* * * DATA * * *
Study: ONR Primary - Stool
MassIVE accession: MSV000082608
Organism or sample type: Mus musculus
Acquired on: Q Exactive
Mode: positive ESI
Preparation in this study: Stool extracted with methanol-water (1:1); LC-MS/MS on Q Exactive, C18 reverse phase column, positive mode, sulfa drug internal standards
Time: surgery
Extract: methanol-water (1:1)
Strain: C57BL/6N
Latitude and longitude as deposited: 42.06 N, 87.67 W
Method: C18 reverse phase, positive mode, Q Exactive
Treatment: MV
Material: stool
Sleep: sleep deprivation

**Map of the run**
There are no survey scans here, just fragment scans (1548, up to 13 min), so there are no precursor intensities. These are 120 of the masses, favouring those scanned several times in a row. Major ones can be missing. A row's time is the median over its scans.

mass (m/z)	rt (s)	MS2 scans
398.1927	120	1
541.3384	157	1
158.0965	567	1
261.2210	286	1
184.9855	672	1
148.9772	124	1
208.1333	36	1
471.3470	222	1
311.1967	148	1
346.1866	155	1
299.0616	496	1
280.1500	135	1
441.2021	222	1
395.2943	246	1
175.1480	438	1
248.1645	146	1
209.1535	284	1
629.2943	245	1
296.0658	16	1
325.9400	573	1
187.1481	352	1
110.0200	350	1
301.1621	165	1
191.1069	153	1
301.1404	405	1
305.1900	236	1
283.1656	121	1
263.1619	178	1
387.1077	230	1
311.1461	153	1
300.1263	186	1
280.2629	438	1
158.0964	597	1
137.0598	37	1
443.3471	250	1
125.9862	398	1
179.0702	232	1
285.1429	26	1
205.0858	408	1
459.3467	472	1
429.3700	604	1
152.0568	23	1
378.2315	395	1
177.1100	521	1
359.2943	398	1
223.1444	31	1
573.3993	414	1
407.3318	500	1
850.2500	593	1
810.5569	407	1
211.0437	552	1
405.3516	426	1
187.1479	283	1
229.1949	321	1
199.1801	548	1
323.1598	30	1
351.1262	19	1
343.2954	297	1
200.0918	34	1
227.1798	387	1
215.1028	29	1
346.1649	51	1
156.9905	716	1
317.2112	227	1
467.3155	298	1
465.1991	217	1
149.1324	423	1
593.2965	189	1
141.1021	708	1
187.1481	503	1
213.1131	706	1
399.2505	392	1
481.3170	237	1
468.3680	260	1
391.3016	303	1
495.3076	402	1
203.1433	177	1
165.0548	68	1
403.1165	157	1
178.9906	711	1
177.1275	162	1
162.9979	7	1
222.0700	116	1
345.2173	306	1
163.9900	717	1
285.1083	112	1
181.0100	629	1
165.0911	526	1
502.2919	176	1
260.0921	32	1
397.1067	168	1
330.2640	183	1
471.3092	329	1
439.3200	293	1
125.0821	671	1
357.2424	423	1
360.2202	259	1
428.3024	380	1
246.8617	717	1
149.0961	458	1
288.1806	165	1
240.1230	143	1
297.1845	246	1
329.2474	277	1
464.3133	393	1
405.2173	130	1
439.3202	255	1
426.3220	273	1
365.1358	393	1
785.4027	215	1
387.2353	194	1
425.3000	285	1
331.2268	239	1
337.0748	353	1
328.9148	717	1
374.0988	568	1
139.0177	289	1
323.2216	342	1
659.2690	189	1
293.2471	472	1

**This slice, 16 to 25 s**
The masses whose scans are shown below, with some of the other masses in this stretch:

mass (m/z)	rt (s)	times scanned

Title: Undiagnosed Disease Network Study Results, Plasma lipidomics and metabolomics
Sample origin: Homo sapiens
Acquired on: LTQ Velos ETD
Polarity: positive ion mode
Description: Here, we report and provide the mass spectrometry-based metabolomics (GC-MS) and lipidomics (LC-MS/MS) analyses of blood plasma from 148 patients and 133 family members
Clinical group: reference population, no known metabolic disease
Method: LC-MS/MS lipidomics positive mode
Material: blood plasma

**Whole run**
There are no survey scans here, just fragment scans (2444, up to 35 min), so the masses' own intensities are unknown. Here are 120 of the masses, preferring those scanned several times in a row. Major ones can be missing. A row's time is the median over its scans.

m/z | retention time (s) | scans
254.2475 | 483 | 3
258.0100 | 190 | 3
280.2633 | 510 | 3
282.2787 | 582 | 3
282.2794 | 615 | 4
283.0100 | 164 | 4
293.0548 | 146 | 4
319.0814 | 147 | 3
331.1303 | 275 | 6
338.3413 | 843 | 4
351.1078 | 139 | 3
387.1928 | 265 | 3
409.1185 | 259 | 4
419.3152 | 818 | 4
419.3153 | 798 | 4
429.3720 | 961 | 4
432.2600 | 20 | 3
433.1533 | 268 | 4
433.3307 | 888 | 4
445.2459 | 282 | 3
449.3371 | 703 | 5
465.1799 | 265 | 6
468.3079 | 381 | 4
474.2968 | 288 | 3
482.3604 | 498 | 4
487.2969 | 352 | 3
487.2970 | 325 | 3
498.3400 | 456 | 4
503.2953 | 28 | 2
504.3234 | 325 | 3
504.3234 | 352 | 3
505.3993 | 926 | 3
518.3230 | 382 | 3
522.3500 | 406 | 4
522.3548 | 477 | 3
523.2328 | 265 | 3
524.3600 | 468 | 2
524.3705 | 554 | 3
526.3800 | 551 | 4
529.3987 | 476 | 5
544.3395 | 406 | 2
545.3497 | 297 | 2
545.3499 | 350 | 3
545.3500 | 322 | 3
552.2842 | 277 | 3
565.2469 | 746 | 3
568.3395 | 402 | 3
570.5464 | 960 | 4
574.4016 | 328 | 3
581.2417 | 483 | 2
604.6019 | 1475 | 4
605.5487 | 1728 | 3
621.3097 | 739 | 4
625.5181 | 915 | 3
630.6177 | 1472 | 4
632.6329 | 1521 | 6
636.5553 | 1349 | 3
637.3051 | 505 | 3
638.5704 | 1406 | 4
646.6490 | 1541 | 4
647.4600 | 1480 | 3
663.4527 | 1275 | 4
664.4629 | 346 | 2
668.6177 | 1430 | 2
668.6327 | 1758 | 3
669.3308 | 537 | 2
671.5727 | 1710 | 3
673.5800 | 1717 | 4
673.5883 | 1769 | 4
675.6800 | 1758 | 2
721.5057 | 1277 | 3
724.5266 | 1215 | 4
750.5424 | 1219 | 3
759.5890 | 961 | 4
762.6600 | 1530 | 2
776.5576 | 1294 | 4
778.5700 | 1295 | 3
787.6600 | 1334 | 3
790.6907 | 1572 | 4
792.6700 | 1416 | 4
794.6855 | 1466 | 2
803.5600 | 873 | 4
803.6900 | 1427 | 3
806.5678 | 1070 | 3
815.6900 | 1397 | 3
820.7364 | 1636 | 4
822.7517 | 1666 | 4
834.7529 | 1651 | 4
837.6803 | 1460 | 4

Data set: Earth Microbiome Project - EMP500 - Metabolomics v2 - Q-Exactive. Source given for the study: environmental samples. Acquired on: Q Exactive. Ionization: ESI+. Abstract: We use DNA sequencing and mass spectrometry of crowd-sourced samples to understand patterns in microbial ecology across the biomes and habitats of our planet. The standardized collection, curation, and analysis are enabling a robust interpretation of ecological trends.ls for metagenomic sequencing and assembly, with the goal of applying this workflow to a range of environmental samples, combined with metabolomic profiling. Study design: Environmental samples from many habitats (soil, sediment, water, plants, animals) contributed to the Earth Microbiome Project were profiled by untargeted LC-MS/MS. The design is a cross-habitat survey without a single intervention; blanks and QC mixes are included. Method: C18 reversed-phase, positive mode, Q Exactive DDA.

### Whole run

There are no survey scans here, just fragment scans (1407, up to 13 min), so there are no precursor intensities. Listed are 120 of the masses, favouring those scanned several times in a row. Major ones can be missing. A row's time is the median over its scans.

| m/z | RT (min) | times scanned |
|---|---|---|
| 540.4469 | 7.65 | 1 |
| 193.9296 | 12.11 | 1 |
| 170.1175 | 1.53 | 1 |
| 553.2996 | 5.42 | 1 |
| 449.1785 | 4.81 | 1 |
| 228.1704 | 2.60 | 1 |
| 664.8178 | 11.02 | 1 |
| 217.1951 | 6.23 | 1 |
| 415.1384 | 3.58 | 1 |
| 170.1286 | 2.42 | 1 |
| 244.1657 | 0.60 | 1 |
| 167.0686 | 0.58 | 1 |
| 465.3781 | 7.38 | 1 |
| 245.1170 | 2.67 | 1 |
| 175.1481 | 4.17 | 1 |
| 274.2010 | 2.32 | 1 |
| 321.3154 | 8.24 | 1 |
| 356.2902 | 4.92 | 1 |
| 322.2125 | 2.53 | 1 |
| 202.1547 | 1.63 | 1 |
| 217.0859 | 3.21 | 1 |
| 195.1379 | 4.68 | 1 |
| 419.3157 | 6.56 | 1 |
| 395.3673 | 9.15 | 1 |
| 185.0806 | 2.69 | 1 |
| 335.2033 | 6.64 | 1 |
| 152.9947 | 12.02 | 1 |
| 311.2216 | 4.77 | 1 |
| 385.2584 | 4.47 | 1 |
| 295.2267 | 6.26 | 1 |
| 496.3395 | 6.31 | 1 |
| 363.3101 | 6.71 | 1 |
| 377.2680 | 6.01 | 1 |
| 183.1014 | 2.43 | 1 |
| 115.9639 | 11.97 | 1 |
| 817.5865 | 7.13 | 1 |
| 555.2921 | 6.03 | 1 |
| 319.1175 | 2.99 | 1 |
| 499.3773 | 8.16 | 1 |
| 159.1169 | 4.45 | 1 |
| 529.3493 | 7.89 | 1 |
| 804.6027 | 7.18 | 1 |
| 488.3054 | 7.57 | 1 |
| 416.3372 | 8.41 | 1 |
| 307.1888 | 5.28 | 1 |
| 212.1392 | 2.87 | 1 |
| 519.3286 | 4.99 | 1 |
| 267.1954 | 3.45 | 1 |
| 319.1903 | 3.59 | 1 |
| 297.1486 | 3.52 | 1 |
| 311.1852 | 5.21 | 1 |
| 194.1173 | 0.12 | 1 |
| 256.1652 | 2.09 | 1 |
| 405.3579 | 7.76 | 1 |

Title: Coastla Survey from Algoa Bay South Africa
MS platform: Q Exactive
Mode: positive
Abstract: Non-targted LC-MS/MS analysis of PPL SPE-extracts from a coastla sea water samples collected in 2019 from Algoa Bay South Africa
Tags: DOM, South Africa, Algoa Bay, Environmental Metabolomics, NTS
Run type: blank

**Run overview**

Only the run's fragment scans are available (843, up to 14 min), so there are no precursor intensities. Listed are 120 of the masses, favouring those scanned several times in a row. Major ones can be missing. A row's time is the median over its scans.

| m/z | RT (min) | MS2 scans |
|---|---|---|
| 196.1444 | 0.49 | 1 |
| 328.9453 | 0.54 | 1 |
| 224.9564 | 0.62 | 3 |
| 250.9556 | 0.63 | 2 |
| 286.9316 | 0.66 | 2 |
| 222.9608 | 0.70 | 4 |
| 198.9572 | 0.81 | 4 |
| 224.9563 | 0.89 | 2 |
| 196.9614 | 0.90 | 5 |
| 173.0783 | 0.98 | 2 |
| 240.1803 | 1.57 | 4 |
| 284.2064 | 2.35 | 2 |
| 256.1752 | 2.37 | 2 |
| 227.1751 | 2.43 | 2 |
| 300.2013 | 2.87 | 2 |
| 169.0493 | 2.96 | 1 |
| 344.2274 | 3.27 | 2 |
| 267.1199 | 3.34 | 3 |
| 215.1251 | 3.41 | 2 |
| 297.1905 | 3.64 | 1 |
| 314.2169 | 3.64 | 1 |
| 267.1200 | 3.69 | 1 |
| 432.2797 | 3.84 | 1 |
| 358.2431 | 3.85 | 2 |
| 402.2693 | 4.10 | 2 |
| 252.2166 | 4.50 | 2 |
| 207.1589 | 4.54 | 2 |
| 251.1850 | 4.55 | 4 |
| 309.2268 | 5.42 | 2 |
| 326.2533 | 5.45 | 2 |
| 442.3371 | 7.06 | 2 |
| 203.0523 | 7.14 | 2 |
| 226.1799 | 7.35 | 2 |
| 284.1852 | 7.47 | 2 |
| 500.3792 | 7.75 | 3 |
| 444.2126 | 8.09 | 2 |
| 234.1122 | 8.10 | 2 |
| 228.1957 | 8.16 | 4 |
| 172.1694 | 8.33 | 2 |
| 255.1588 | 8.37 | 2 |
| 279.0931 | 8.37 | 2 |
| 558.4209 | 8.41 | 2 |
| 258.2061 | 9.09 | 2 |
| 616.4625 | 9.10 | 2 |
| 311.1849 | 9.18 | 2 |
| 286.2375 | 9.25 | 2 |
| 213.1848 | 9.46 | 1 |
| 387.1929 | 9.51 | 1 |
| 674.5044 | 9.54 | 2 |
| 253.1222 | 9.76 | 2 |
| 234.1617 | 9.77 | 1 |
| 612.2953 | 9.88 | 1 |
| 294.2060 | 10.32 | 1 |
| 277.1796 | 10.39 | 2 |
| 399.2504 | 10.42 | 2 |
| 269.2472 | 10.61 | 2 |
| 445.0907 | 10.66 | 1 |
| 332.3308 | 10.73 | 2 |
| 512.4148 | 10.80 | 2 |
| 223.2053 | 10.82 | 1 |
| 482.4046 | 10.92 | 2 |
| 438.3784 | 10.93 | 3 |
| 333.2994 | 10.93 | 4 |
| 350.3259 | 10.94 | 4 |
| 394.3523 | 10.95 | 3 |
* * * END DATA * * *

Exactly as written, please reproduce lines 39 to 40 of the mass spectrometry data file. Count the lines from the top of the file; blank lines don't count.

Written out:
110.0200	350	1
301.1621	165	1